It began in 1994 with one staff member and a goal to develop affordable housing in the Diocese of Rochester.
Fifteen years later, Providence Housing Development Corp., an affiliate of diocesan Catholic Charities, has 45 staff members, has secured $115 million in funding for 758 housing units, has leveraged $25 million in affordable mortgages for 400 first-time homebuyers and has supported nearly 300 families with members who are in recovery from addictions.
Yet the economic slowdown has recently slowed three projects in development stages, as Providence and other affordable-housing developers have had a hard time raising capital through the sale of federal affordable-housing tax credits.
In a booming economy, private investors buy the federal tax credits below face value from affordable-housing developers, and the private investors then are able to use the credits to offset what they owe on federal taxes over a 10-year period. However, in a slower economy, private investors may not owe as much in taxes, offsetting the need for the credits.
Yet Providence is facing this current problem the same way it has dealt with other funding issues: using creativity to find new ways of funding projects, according to executive director Monica McCullough.
“A lot of our traditional investors have been banks,” McCullough said. “What we’ve been doing is trying to identify different investors.”
Providence also is hard at work trying to create a revolving predevelopment fund that would cover startup costs for future projects until those costs are funded through affordable-housing grants. A portion of the $75 tickets to Providence’s 15th-anniversary celebration Sept. 15 will go toward the fund. The event at the Rochester Yacht Club will feature a party, silent auction, food, cocktails and music.
In addition to jump-starting the predevelopment fund, the event will celebrate the organization’s 15-year history as an affiliate of diocesan Catholic Charities.
“I’m just a small piece of the 15 years, but I’ve really seen our ability to get into deals become more sophisticated,” McCullough said.
Providence’s roots came out of discussions in 1993 by the Rochester Diocesan Housing Workplan. According to Jack Balinsky, director of diocesan Catholic Charities, Tom McHugh, then executive director of the Rochester Housing Authority, also was instrumental in helping the fledgling organization get off the ground. In addition, he challenged the diocese to build an affordable-housing project on the Pastoral Center grounds as an answer to those who say affordable housing should not be built in their back yards, Balinsky said. That challenge resulted in the construction of St. Andrew Apartments near the front of the Pastoral Center campus.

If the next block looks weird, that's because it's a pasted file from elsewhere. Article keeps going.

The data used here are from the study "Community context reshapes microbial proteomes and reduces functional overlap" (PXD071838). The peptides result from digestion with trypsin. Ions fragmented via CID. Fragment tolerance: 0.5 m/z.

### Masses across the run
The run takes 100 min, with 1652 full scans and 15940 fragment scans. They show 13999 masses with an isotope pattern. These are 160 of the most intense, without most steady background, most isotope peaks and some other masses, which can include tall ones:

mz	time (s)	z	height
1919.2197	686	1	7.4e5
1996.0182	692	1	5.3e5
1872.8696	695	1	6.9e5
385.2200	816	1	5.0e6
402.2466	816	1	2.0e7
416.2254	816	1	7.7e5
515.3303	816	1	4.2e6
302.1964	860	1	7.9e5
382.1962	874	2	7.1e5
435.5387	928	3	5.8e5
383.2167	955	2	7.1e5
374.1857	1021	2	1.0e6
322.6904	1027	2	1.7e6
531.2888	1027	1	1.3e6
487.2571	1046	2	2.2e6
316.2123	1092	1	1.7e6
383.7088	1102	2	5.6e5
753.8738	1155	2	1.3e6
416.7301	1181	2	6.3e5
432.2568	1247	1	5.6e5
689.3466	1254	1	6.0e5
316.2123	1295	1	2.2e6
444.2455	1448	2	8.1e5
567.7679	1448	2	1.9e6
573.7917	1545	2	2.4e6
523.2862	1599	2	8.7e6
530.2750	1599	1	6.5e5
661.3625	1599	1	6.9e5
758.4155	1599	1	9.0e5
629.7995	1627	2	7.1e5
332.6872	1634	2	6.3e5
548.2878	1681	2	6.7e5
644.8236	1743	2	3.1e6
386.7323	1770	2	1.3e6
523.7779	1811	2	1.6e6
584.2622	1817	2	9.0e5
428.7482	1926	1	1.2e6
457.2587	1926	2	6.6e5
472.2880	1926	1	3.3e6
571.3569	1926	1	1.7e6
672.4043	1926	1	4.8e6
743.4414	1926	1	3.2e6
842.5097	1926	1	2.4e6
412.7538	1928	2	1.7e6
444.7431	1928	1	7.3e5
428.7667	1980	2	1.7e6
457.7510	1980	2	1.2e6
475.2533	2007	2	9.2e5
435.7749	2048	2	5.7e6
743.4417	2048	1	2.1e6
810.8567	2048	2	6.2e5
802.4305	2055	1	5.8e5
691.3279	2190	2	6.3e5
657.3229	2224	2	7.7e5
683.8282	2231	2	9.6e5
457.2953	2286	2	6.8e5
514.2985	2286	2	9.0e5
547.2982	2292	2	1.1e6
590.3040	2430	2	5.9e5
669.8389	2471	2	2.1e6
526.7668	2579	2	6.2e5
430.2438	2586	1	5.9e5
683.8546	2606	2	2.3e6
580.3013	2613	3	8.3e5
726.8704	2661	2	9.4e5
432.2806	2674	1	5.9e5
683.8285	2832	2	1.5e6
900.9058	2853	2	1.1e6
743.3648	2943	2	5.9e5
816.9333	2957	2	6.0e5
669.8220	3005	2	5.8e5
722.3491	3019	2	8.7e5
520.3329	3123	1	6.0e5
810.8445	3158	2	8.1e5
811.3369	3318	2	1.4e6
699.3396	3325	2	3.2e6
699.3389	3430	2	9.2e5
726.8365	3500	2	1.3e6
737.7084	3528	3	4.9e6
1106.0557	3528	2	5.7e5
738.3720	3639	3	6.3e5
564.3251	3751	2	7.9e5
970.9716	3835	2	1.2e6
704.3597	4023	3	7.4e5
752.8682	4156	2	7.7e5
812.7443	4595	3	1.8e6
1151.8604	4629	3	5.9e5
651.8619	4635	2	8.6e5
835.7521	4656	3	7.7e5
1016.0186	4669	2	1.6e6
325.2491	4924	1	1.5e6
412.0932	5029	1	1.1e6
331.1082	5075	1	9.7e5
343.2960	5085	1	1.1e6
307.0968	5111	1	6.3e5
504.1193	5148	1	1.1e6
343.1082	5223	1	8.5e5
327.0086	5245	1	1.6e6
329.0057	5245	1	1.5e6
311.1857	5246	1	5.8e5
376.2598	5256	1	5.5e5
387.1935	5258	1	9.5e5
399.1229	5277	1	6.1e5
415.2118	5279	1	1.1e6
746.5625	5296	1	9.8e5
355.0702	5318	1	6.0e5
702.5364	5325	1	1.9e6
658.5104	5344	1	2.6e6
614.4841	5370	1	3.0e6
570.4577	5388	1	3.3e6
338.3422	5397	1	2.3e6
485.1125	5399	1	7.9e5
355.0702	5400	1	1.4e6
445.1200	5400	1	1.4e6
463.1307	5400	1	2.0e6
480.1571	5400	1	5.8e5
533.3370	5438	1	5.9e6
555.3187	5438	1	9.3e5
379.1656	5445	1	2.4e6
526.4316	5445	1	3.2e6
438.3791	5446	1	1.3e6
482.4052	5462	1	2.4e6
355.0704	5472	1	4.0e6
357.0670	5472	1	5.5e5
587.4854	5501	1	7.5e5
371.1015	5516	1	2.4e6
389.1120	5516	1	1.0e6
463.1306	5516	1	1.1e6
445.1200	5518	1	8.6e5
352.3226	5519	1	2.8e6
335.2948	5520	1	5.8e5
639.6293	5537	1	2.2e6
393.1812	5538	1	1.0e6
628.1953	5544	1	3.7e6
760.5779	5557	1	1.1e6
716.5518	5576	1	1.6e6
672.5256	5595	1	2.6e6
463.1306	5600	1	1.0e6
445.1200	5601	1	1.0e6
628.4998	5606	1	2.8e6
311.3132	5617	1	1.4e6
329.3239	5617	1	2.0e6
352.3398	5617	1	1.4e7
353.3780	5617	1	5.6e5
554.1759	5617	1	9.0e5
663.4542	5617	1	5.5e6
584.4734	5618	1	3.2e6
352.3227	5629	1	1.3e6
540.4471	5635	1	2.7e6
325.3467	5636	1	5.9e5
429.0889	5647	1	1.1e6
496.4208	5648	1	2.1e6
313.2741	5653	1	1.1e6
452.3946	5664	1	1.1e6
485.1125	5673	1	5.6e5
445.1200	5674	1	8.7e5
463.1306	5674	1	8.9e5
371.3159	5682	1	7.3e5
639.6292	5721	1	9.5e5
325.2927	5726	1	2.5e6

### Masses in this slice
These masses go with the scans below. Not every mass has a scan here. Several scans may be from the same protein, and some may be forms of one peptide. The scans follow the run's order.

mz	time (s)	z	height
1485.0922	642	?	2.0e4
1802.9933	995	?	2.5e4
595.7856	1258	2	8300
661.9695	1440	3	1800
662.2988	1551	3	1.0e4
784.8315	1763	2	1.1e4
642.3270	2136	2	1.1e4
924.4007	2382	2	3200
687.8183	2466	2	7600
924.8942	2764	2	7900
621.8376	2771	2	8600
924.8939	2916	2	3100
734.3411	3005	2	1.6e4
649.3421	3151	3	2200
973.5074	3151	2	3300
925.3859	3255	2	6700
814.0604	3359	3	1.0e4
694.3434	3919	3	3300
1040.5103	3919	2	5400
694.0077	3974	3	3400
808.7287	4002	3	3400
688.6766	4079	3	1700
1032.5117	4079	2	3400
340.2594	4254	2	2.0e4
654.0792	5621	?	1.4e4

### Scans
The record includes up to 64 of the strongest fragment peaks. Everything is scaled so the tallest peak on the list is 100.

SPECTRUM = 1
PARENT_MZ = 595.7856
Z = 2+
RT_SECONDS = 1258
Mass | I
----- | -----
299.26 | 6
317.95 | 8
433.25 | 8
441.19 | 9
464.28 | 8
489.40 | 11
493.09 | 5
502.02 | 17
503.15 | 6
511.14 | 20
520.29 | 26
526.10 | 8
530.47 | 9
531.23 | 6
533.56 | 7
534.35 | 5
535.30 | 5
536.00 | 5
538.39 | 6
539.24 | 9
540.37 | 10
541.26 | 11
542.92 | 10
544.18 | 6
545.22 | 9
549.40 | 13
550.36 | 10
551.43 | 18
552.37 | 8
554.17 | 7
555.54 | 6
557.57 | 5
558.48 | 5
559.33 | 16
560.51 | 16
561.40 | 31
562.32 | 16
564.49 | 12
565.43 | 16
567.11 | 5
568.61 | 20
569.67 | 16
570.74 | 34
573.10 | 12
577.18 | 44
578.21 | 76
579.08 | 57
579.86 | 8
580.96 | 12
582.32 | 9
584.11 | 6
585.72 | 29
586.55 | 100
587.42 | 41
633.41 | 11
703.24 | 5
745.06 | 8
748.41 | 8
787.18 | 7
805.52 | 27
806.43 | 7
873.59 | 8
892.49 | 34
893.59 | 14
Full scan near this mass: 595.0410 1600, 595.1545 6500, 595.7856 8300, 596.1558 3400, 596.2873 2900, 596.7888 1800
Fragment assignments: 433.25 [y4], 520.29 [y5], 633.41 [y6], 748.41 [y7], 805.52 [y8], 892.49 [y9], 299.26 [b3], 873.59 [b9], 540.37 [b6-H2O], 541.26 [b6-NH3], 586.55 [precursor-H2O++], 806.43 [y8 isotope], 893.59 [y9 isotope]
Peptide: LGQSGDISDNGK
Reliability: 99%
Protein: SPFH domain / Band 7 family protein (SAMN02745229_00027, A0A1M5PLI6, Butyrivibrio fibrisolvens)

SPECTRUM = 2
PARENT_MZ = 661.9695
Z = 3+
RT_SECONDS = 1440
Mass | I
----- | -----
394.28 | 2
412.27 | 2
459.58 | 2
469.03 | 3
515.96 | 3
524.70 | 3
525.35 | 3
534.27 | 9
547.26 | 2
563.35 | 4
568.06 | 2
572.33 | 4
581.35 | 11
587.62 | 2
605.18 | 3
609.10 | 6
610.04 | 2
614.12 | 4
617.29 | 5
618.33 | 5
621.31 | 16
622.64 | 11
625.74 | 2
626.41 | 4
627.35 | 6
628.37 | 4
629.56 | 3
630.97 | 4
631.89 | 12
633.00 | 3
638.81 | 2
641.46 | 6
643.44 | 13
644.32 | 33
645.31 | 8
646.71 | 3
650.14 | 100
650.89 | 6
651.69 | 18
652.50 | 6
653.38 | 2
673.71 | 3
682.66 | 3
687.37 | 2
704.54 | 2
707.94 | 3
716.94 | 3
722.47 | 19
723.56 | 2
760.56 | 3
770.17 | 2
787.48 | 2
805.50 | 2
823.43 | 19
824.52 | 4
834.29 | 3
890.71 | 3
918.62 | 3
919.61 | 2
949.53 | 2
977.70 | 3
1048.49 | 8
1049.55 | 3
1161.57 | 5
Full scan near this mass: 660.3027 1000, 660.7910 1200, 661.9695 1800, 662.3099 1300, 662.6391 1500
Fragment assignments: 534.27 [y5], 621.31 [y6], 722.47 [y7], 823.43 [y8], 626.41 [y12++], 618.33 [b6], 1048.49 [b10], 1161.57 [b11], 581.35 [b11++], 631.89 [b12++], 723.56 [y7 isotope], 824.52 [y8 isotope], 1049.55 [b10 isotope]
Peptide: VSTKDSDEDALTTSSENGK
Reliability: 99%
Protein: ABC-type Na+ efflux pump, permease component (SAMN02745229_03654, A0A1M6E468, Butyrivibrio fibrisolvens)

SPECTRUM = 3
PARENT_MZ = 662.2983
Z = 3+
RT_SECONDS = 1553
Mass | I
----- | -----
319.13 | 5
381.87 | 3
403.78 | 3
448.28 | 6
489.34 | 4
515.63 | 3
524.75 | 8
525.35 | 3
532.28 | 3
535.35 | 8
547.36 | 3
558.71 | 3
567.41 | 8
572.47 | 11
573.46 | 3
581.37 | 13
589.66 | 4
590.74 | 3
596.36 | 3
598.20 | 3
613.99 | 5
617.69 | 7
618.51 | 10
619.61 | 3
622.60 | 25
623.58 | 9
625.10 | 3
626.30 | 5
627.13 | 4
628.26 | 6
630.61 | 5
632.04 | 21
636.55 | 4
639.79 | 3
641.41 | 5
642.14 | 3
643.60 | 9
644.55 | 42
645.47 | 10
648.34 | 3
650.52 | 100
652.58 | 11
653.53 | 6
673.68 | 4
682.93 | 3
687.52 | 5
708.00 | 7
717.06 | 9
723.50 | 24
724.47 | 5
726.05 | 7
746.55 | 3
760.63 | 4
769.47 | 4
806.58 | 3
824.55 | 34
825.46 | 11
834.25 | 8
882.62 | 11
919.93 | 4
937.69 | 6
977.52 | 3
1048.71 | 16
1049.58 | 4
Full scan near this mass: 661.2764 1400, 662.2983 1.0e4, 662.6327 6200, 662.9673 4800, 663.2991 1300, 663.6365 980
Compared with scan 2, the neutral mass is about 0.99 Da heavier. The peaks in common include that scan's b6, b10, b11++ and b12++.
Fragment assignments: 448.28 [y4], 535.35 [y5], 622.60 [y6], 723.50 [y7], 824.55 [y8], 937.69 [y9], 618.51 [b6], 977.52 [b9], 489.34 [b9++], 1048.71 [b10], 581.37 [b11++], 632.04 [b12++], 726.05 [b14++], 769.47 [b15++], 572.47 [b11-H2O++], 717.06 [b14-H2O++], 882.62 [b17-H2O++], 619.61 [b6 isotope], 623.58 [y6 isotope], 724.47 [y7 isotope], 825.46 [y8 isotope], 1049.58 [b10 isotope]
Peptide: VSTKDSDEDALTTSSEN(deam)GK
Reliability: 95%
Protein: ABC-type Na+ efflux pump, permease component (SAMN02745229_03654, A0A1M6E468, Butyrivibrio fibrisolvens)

“Not only do we welcome our neighbors, they are not in our back yard, they are in our front yard,” he said.
Balinsky said while St. Andrew Apartments are a highlight of the organization’s 15 years, a lowlight was the 2004 fire that burned down its West Town Village complex in Henrietta. Fortunately, the fire did not claim any lives, and the facility was rebuilt within months to house residents who wished to return; some chose to move to different facilities.
Another of Providence’s highlights is the Olean-Kennedy project in the City of Rochester, which involved demolishing Kennedy Town Homes and rebuilding the structures as Plymouth Manor for a $12 million project that included 67 family rental units in new townhomes and on scattered sites in the area. The Olean housing development also was demolished to build Carlson Commons, which was a $16 million project that included 77 family rental units in new townhomes and on scattered sites.
“The development reflects a very urban feel and a very attractive feel, not only for the city at large, but for the residents who live there,” said Maggie Bringewatt, Providence’s former executive director, who now works for the for-profit Rochester’s Cornerstone Group, which partnered with Providence on the Olean-Kennedy project. Construction was recently completed on the third phase of the Olean-Kennedy III project, which features 32 family rental units on scattered sites in southwest Rochester.
The completed developments have been Providence’s signature projects to date, Balinsky said.
“It is the most substantial housing development in Rochester in the last three decades,” he noted.
But Providence is not resting on its laurels. Three of its projects are in advanced stages of planning: Union Meadows II, 42 units of one-, two- and three-bedroom apartments in a building in between Union Meadows I and Union Park, Chili; Atwood Park project in Gates just off of Lyell Road, which will feature 33 apartments for seniors; and Northwest Apartments, 23 new single-family homes for rent on scattered sites in Rochester’s Dewey-Driving Park neighborhood.
While the former two projects are waiting for the final pieces of funding to fall in place, the latter project lacks an equity investor to purchase its affordable-housing tax credits, McCullough said.
“We had an investor, but because of the economy, they backed away,” she said.
Bringewatt noted that the current economy illustrates the need for additional affordable-housing development.
“The need continues to outstrip the supply, and the demand continues to grow,” she observed.
EDITOR’S NOTE: For details about Providence’s anniversary celebration, call 585-328-3228, ext. 1433, or e-mail Lfoster@dor.org.